The National Medical Commission Bill, 2019, if passed in its present form, could be a bonanza for private medical colleges as it gives the proposed commission the power to fix fees for only 50% of seats in private institutions. Currently, in most states, a fee regulatory committee stipulates fee ceilings for all seats in private colleges.
Ignoring the concerns raised by state governments and other stakeholders about the fee fixation clause leading to malpractices and auctioning of seats, the Centre has chosen to continue with the bill. The parliamentary standing committee to which the NMC Bill, 2017 was referred, after hearing various stakeholders, had recommended in March 2018 that the existing fee regulatory mechanism by states for private colleges should not be diluted.
As for colleges currently not under fee regulation – deemed universities and deemed-to-be universities – the committee had recommended that the fee “should be regulated for at least 50% of the seats”.
However, in the NMC bill introduced in the Lok Sabha, the section on the powers and functions of the commission includes the “power to frame guidelines for determination of fees and all other charges in respect of 50% of seats in private institutions and deemed universities”. This is an improvement over the 2017 version, in which the commission was to regulate fees for “seats not exceeding 40%” in private medical educational institutions, but a dilution of the parliamentary committee’s recommendations.
Speaking in the Rajya Sabha earlier this month, Jairam Ramesh, a member of the standing committee, pointed out that “the cost of medical education in this country is prohibitive and we have to reduce the cost of medical education. Every state government has a committee which fixes fees under a retired high court judge.”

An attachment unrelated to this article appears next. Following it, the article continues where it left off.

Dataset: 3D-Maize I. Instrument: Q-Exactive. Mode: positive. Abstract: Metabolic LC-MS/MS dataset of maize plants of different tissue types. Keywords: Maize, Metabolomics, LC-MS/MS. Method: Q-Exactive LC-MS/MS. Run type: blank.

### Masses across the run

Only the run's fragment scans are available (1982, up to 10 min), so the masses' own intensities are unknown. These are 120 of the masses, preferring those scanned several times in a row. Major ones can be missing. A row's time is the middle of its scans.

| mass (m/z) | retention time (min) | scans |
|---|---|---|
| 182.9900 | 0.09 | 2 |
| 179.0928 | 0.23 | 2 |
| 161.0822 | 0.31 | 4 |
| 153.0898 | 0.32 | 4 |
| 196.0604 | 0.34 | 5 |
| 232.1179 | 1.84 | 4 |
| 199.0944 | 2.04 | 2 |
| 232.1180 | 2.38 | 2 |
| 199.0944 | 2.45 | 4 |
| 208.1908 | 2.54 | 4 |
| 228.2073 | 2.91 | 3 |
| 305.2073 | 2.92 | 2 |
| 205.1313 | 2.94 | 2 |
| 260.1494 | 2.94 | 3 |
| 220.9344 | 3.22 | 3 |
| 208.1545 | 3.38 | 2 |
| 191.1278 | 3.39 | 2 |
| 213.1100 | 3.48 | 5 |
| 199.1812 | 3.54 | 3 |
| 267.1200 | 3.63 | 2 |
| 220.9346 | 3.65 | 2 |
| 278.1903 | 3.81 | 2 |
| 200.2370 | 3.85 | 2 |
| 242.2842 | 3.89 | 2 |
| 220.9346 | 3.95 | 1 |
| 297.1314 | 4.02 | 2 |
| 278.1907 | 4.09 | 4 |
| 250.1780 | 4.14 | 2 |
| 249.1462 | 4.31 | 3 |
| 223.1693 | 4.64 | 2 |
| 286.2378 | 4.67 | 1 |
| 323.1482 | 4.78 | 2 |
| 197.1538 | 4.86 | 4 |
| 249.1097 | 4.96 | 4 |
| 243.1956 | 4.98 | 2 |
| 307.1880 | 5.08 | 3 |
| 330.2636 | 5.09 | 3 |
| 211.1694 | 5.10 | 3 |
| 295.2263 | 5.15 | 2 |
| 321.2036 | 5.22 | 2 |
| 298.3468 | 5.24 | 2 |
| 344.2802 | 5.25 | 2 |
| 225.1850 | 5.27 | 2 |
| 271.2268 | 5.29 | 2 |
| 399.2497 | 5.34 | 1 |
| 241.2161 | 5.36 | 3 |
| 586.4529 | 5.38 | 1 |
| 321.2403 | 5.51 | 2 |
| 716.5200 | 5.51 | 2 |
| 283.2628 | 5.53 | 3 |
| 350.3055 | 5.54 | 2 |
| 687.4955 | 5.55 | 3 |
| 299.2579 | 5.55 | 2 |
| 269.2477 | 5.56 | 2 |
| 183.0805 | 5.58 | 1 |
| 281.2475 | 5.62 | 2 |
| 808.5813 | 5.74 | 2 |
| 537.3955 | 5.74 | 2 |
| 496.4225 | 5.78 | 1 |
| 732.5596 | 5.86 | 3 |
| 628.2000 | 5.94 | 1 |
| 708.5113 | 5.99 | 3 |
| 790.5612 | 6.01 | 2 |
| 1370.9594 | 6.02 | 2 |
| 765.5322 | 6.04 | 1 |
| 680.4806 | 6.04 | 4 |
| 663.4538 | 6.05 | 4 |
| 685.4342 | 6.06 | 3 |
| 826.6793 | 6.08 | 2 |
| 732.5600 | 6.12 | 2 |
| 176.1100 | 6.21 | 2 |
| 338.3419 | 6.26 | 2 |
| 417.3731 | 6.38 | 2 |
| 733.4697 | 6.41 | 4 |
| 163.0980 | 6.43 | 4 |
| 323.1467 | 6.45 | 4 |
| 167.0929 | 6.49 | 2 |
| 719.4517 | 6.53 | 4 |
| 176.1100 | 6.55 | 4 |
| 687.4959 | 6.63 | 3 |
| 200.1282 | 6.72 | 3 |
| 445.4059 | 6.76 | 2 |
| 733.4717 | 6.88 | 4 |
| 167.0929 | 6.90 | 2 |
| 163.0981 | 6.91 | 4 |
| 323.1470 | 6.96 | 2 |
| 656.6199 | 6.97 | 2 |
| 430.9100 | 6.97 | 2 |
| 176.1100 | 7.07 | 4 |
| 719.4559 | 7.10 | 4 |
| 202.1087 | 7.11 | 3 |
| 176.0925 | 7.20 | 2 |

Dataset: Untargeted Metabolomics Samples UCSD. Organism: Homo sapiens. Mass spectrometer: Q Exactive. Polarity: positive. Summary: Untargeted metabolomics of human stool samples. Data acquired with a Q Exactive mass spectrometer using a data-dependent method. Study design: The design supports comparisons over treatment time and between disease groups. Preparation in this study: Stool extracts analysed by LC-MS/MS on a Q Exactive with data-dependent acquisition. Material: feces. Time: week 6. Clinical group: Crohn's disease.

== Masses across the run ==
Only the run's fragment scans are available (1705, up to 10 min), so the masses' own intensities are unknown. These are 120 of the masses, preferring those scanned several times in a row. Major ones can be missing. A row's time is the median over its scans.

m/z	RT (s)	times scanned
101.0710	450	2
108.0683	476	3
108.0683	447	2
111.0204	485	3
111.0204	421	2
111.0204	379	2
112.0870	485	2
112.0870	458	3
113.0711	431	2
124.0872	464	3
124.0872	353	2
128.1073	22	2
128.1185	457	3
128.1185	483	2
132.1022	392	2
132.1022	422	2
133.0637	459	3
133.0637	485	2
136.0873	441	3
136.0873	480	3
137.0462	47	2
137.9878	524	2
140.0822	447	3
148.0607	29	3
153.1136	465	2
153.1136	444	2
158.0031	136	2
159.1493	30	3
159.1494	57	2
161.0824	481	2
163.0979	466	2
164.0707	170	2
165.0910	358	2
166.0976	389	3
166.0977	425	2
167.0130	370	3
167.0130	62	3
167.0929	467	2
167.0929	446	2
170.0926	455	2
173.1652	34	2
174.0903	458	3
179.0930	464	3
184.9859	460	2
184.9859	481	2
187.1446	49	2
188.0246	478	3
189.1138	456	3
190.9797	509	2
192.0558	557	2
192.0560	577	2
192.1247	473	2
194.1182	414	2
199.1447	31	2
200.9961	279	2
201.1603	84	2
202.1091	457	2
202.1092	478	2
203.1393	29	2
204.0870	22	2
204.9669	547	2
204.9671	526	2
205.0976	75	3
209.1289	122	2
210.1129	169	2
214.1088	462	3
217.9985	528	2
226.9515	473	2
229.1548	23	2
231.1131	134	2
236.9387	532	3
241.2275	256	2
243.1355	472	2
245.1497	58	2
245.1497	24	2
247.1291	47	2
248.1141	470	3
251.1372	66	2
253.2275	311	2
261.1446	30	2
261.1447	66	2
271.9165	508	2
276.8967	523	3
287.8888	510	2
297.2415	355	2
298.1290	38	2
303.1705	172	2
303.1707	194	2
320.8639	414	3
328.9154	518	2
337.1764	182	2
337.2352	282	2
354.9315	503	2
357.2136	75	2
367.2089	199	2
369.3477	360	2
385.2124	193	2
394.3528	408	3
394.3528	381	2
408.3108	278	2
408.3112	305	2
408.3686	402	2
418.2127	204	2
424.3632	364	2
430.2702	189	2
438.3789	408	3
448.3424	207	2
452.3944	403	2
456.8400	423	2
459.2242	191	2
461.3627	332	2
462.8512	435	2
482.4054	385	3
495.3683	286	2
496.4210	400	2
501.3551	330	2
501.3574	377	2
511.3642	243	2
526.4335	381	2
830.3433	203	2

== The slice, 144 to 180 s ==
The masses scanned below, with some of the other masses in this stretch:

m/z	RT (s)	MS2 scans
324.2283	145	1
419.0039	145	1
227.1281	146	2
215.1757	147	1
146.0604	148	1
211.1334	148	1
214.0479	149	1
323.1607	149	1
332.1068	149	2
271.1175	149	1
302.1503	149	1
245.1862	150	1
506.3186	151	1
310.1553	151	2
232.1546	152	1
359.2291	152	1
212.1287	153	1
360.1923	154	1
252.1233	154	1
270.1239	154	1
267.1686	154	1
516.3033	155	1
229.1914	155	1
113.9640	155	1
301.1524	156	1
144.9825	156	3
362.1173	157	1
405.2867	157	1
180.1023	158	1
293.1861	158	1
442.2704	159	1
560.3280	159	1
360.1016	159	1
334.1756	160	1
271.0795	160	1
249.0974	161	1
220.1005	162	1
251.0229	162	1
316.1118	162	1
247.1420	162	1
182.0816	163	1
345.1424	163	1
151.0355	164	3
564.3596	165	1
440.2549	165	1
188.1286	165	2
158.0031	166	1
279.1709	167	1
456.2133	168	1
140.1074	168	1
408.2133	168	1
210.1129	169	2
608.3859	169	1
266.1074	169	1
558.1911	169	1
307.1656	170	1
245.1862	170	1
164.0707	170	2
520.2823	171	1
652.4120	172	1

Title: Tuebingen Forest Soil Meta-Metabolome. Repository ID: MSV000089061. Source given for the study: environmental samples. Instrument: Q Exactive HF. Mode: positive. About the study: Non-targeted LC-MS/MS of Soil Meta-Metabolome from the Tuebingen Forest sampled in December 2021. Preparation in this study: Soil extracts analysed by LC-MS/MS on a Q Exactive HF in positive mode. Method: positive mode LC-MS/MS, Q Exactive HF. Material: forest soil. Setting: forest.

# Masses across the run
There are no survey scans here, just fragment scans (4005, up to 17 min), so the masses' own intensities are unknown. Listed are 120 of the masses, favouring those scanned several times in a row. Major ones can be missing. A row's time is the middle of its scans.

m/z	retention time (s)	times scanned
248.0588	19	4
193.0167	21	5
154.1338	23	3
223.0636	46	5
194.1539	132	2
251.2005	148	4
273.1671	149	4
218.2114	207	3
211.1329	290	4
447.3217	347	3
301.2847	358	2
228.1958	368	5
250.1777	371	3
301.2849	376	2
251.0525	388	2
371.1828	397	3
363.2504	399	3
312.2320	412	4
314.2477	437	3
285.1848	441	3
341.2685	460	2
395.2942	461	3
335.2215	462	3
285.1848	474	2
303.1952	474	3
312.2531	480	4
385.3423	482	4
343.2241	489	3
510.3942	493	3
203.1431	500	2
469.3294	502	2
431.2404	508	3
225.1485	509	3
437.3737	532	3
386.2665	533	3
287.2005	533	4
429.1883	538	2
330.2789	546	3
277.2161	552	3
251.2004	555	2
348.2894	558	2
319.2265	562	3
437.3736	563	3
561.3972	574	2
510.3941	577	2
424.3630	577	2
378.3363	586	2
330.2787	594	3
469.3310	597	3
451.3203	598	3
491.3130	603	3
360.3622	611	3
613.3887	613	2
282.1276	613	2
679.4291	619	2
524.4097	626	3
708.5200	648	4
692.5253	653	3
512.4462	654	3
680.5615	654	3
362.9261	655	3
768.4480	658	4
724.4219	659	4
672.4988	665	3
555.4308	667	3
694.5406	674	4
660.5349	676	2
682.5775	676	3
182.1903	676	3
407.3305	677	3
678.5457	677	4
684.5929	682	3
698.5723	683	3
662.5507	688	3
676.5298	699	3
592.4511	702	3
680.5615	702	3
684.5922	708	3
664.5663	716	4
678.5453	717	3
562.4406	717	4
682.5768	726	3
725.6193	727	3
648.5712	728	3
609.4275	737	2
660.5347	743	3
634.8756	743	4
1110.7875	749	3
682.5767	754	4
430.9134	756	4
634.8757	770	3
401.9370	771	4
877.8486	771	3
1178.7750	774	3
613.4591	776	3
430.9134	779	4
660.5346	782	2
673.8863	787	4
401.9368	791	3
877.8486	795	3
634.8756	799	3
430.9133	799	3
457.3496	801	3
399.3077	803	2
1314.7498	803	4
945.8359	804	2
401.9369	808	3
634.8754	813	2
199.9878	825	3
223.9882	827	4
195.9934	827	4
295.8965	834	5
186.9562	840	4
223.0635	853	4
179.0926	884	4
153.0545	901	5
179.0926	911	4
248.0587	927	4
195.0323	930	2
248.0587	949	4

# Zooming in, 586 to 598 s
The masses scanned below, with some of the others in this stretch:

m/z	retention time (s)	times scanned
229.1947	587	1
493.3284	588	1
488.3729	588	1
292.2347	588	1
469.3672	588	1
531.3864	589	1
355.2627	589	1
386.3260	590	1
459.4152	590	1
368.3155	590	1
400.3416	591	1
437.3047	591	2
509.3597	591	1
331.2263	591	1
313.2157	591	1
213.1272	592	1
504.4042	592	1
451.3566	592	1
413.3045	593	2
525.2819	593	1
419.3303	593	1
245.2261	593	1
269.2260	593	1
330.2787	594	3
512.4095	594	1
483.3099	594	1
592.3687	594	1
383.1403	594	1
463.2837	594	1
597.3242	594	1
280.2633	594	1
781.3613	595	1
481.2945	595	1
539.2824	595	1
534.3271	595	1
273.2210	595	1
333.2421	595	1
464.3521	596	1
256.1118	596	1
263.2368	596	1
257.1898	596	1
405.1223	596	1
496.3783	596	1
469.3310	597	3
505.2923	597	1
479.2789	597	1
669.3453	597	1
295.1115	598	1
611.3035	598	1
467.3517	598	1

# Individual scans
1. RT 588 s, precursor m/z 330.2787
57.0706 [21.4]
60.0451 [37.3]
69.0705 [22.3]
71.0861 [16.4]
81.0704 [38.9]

Several states argued along the same lines. Odisha pointed out that under the Orissa Professional Educational Institutions Act, 2007, a fee structure committee headed by a retired judge regulates the fee charged for all seats in private colleges – 85% as state quota and 15% as NRI quota with the fee at four times what is charged for a state quota seat. Similarly, fees are fixed for 100% of seats in Himachal Pradesh, Haryana, Rajasthan and Punjab. Maharashtra, too, pointed out that its fee regulatory authority decided fees for all seats. Uttar Pradesh and West Bengal also objected to this clause.
The AIIMS director told the committee that the fee structure suggested in the bill “would result in a decline in merit and creation of an economic reservation wherein the medical seats would be given to those who can pay a higher amount of fee instead of those who deserve them based on merit”.
The justification given by the government for restricting regulation to half the seats was that capping all fees would discourage entry of private colleges, thereby undermining the objective of rapid expansion of medical education.